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peace within reach: the u.s. provides a platform for peace between armenia and azerbaijan

Peace Within Reach: The U.S. Provides a Platform for Peace Between Armenia and Azerbaijan

Author: Haley Nelson

May 10, 2023

Image source: U.S. Secretary of State Antony J Blinken Twitter

For the last two years, Armenia and Azerbaijan have narrowly avoided conflict in the Caucasus. There have been brief military confrontations between the two countries, but their postures have remained distant. However, as Russia's role as a regional mediator has been interrupted by its violent war against Ukraine, a gap has been left for the United States to bring the two countries together in the interest of “the people of Azerbaijan and Armenia.” The "tangible progress” made during U.S. Secretary of State Antony J. Blinken’s peace talks on May 1-4 have been underpinned by the United States continued efforts to advocate for the desires of both sides. Blinken's mediation efforts sought to facilitate a long-term deal in light of Washington's growing interest in the region, a deal that could bring much-needed stability to the region.

After months of stalled negotiations, U.S. Secretary of State Antony J. Blinken’s peace talks with the Armenian and Azerbaijani Foreign Ministers on May 1-4 in Washington, DC, alleviated some of the tensions between the neighboring countries. The four-day peace talks between Azerbaijan’s Foreign Minister Jeyhun Bayramov and his Armenian counterpart, Ararat Mirzoyan, did not end with a signed agreement, but that is not to say a peace deal is not on the horizon. "The two sides have discussed some very tough issues over the last few days, and they’ve made tangible progress on a durable peace agreement," Blinken stated at the negotiation’s closing session. With a peace deal “within sight,” some relief has been provided to the detrimental war that has plagued regional security for decades.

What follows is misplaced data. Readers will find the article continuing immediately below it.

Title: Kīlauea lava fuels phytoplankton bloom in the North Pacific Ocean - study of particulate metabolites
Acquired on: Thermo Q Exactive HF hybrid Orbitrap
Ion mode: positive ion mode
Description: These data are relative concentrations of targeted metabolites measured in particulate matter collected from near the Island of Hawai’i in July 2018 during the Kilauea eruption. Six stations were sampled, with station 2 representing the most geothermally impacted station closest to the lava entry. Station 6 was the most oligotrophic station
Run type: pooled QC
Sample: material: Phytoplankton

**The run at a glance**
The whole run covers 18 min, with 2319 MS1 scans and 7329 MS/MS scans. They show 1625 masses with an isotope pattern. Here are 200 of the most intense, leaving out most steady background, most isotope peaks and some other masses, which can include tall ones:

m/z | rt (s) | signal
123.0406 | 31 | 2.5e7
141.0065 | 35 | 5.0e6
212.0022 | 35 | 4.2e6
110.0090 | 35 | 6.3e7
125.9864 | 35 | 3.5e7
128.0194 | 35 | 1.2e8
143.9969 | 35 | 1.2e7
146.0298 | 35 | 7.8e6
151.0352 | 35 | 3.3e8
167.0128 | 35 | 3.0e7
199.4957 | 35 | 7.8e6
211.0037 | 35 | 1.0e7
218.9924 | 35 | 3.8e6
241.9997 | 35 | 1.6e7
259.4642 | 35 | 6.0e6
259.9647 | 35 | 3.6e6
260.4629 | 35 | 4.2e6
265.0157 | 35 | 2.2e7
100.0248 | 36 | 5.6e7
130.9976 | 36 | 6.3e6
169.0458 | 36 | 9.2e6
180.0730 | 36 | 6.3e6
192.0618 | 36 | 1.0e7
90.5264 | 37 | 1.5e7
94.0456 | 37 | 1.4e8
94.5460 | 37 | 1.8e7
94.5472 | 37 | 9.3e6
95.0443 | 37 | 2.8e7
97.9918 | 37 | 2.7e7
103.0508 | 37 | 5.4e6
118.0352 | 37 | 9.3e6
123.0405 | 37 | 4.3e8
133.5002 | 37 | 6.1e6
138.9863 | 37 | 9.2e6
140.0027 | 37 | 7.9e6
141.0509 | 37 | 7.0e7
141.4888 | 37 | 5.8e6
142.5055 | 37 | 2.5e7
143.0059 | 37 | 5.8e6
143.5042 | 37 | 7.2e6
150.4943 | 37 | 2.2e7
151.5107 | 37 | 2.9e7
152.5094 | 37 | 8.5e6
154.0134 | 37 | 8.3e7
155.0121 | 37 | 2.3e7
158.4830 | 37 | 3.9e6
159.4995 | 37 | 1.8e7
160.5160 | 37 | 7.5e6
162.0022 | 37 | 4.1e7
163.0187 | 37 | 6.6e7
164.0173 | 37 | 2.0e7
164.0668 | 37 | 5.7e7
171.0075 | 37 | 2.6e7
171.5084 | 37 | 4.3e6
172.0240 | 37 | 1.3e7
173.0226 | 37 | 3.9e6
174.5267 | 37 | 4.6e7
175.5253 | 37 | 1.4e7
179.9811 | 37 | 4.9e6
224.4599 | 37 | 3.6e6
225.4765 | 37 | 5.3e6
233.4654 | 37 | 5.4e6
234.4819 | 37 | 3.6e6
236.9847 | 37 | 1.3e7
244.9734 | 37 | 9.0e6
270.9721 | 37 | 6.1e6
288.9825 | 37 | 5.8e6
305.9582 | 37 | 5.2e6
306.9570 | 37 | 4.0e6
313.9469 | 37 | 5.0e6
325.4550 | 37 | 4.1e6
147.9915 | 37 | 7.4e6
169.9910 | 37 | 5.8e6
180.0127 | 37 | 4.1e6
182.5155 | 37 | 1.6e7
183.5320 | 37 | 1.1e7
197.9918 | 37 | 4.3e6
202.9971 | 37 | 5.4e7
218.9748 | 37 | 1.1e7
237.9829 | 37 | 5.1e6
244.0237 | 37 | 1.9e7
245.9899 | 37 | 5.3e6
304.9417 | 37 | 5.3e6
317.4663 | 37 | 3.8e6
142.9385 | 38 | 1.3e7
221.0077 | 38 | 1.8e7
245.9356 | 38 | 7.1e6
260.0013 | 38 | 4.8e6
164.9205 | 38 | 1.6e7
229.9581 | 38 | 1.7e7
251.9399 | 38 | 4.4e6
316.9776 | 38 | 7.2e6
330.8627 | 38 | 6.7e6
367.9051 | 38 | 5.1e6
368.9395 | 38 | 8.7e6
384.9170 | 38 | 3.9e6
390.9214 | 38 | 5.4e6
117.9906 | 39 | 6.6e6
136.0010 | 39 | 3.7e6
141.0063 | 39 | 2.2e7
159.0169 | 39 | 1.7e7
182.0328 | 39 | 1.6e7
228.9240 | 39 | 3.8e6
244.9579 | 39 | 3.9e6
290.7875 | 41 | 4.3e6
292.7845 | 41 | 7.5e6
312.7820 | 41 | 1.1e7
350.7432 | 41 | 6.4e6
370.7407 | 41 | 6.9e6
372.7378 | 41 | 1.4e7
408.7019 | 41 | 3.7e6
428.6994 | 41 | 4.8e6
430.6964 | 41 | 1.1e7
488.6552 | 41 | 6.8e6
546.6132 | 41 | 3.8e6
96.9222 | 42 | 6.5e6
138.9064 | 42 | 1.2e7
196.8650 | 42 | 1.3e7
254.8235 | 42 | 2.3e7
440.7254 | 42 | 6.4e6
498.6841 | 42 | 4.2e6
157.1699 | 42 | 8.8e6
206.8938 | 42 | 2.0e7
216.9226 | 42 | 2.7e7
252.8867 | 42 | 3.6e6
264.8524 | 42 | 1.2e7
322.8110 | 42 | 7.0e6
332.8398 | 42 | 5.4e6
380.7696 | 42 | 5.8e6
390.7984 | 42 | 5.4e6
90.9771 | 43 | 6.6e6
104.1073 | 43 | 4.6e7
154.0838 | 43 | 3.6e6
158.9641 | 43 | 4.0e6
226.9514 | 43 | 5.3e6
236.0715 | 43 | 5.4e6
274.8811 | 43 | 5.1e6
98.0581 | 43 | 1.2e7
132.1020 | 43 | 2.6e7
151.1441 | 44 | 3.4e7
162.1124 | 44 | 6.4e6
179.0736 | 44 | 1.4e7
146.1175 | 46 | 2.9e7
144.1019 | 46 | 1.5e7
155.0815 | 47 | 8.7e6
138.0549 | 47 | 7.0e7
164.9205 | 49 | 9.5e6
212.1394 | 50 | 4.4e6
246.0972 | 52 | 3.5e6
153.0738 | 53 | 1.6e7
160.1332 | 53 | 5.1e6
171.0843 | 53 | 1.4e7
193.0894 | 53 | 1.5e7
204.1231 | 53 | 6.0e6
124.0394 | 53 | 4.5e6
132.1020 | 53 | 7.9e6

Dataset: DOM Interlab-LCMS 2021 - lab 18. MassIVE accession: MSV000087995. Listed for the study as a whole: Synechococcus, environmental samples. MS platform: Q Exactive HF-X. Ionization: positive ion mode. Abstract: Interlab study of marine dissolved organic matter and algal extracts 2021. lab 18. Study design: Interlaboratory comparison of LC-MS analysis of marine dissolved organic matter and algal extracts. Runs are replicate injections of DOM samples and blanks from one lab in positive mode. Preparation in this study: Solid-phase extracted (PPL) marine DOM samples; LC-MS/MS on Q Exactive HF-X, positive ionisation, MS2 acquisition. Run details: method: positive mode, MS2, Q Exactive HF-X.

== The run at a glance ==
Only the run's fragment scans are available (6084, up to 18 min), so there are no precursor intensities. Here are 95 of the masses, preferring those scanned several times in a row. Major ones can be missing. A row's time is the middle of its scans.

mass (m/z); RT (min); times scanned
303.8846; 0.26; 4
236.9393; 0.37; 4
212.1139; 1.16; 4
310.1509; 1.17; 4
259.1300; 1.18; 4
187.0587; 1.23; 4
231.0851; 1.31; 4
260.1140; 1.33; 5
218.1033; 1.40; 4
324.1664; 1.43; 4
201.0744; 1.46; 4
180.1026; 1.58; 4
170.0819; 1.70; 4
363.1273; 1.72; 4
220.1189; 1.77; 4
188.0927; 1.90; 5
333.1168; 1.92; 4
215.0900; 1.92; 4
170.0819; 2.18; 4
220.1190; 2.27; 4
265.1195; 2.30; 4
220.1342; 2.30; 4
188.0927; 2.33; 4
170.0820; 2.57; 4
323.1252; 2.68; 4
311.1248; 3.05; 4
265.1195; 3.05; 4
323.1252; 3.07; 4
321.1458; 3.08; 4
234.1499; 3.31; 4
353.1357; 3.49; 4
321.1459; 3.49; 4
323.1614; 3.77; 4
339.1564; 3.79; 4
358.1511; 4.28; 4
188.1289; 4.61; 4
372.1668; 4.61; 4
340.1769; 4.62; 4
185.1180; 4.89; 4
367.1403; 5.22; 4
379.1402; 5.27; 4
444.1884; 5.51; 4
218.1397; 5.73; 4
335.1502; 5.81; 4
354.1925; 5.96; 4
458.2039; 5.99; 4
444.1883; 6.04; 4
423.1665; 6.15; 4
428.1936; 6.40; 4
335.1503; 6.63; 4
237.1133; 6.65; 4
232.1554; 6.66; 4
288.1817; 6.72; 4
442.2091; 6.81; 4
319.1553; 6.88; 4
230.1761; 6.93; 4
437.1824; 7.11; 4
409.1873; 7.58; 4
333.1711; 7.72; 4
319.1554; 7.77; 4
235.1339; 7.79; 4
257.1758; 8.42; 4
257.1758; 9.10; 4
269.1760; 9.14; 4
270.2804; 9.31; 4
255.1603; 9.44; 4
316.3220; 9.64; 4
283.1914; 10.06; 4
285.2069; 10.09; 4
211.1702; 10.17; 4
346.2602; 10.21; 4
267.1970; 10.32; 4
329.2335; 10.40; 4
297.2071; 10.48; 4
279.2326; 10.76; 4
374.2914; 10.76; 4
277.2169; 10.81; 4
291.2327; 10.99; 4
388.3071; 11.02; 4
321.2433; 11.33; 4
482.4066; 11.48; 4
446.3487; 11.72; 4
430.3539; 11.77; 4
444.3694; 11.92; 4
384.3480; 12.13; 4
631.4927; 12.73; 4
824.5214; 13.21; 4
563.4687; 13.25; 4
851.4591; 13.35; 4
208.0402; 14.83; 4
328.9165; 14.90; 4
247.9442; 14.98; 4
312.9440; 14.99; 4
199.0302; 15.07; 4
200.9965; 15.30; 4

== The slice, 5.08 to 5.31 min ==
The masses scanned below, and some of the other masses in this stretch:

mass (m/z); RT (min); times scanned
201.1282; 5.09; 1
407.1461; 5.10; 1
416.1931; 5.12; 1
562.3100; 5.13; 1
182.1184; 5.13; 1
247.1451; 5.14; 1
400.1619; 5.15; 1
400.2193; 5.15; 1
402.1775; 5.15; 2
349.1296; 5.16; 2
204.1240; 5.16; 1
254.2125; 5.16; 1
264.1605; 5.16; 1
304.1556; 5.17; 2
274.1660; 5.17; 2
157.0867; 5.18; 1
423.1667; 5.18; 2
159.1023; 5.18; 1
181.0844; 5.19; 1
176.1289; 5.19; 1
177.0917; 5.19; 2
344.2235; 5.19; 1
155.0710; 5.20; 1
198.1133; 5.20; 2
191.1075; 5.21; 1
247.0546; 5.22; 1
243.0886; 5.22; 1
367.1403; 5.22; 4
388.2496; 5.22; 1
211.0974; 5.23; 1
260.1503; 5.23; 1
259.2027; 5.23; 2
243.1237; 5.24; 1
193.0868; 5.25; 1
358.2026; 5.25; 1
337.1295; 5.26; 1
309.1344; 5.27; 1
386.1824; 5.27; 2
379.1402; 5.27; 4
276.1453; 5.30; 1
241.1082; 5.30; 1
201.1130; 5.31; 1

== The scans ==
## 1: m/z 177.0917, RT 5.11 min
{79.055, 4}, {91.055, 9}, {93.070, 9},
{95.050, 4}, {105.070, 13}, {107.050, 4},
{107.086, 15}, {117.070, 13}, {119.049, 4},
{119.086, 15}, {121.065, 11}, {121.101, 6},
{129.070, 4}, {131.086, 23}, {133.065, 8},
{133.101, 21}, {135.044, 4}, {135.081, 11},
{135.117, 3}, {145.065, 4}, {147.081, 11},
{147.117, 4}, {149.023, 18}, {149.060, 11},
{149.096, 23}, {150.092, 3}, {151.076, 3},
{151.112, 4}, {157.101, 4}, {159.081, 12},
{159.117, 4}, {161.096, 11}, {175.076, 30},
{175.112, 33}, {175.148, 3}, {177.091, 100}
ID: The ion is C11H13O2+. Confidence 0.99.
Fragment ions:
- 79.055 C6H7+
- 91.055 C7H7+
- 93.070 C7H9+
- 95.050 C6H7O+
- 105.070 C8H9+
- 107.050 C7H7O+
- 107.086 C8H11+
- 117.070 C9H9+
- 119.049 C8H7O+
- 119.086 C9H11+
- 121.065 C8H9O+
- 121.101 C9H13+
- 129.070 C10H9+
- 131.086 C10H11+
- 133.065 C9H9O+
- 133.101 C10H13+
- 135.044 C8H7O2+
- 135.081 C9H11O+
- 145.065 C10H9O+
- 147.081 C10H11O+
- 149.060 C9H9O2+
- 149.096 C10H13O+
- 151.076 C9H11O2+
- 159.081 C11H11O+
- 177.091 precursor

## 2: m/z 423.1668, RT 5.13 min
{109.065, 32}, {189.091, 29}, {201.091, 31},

These talks were the longest round of peace negotiations since the Nagorno-Karabakh ceasefire agreement of 2020. Despite high hopes, in the last two years the European Union couldn’t deliver a peaceful resolution to this three-decade-long territorial conflict. In part, this was a failure of the EU. Political controversies blurred the end-goal and distracted leaders. And the sporadic meetings between European Union officials and regional officials could not provide the level of cooperation needed to meet each country’s list of demands. But the failure is also a consequence of the rapidly changing global landscape. 

Once Russia’s invasion of Ukraine began in February 2022, the EU struggled to balance its security interests and it became even less attentive to the crisis in Karabakh. Although many expected the war in Ukraine to encourage peace between Armenia and Azerbaijan, the EU couldn’t cooperatively craft a new strategy, and its diplomatic shortcomings delayed negotiations. It finally became evident that an alternative mediator was necessary after the EU ceased to bring Azerbaijan's President Aliyev and Armenian Prime Minister Pashinyan to the negotiation table in March 2023. But, thankfully, the United States realized the political blunder and quickly stepped in.

Not only did the United States take up the challenge of inviting Azerbaijani and Armenian officials into the same room, Blinken was also able to make meaningful progress. As Blinken declared “there is an agreement within sight,” this meeting not only signaled that the two states are approaching a peaceful resolution, but also that the United States’ role as a mediator in the peace process between Baku and Yerevan is significant, even if quietly behind the scenes. However, without a concrete resolution, the two sides are still without a final agreement.

The May1-4 meetings in DC took place amid mounting tensions in the Caucasus, and months of stalled communications over Azerbaijan’s Lachin Corridor checkpoints. These checkpoints, installed on April 23, along the Lachin corridor’s only route connecting Armenia to Karabakh, have caused a lot of concerns amongst international actors. Azerbaijan’s Foreign Ministry stated that the checkpoints were necessary to fulfill agreements signed in the 2020 ceasefire agreement, and that these checkpoints were implemented “in interaction with the Russian peace keeping force.” However, Armenia responded to this move, claiming movement along the corridor was entirely choked off by Azerbaijan’s State Border Service, causing great concerns over humanitarian violations. The U.S. State Department has expressed “deep concern” over the Lachin Corridor checkpoint, and the recent peace talks hoped to provide some solution to the ongoing issue.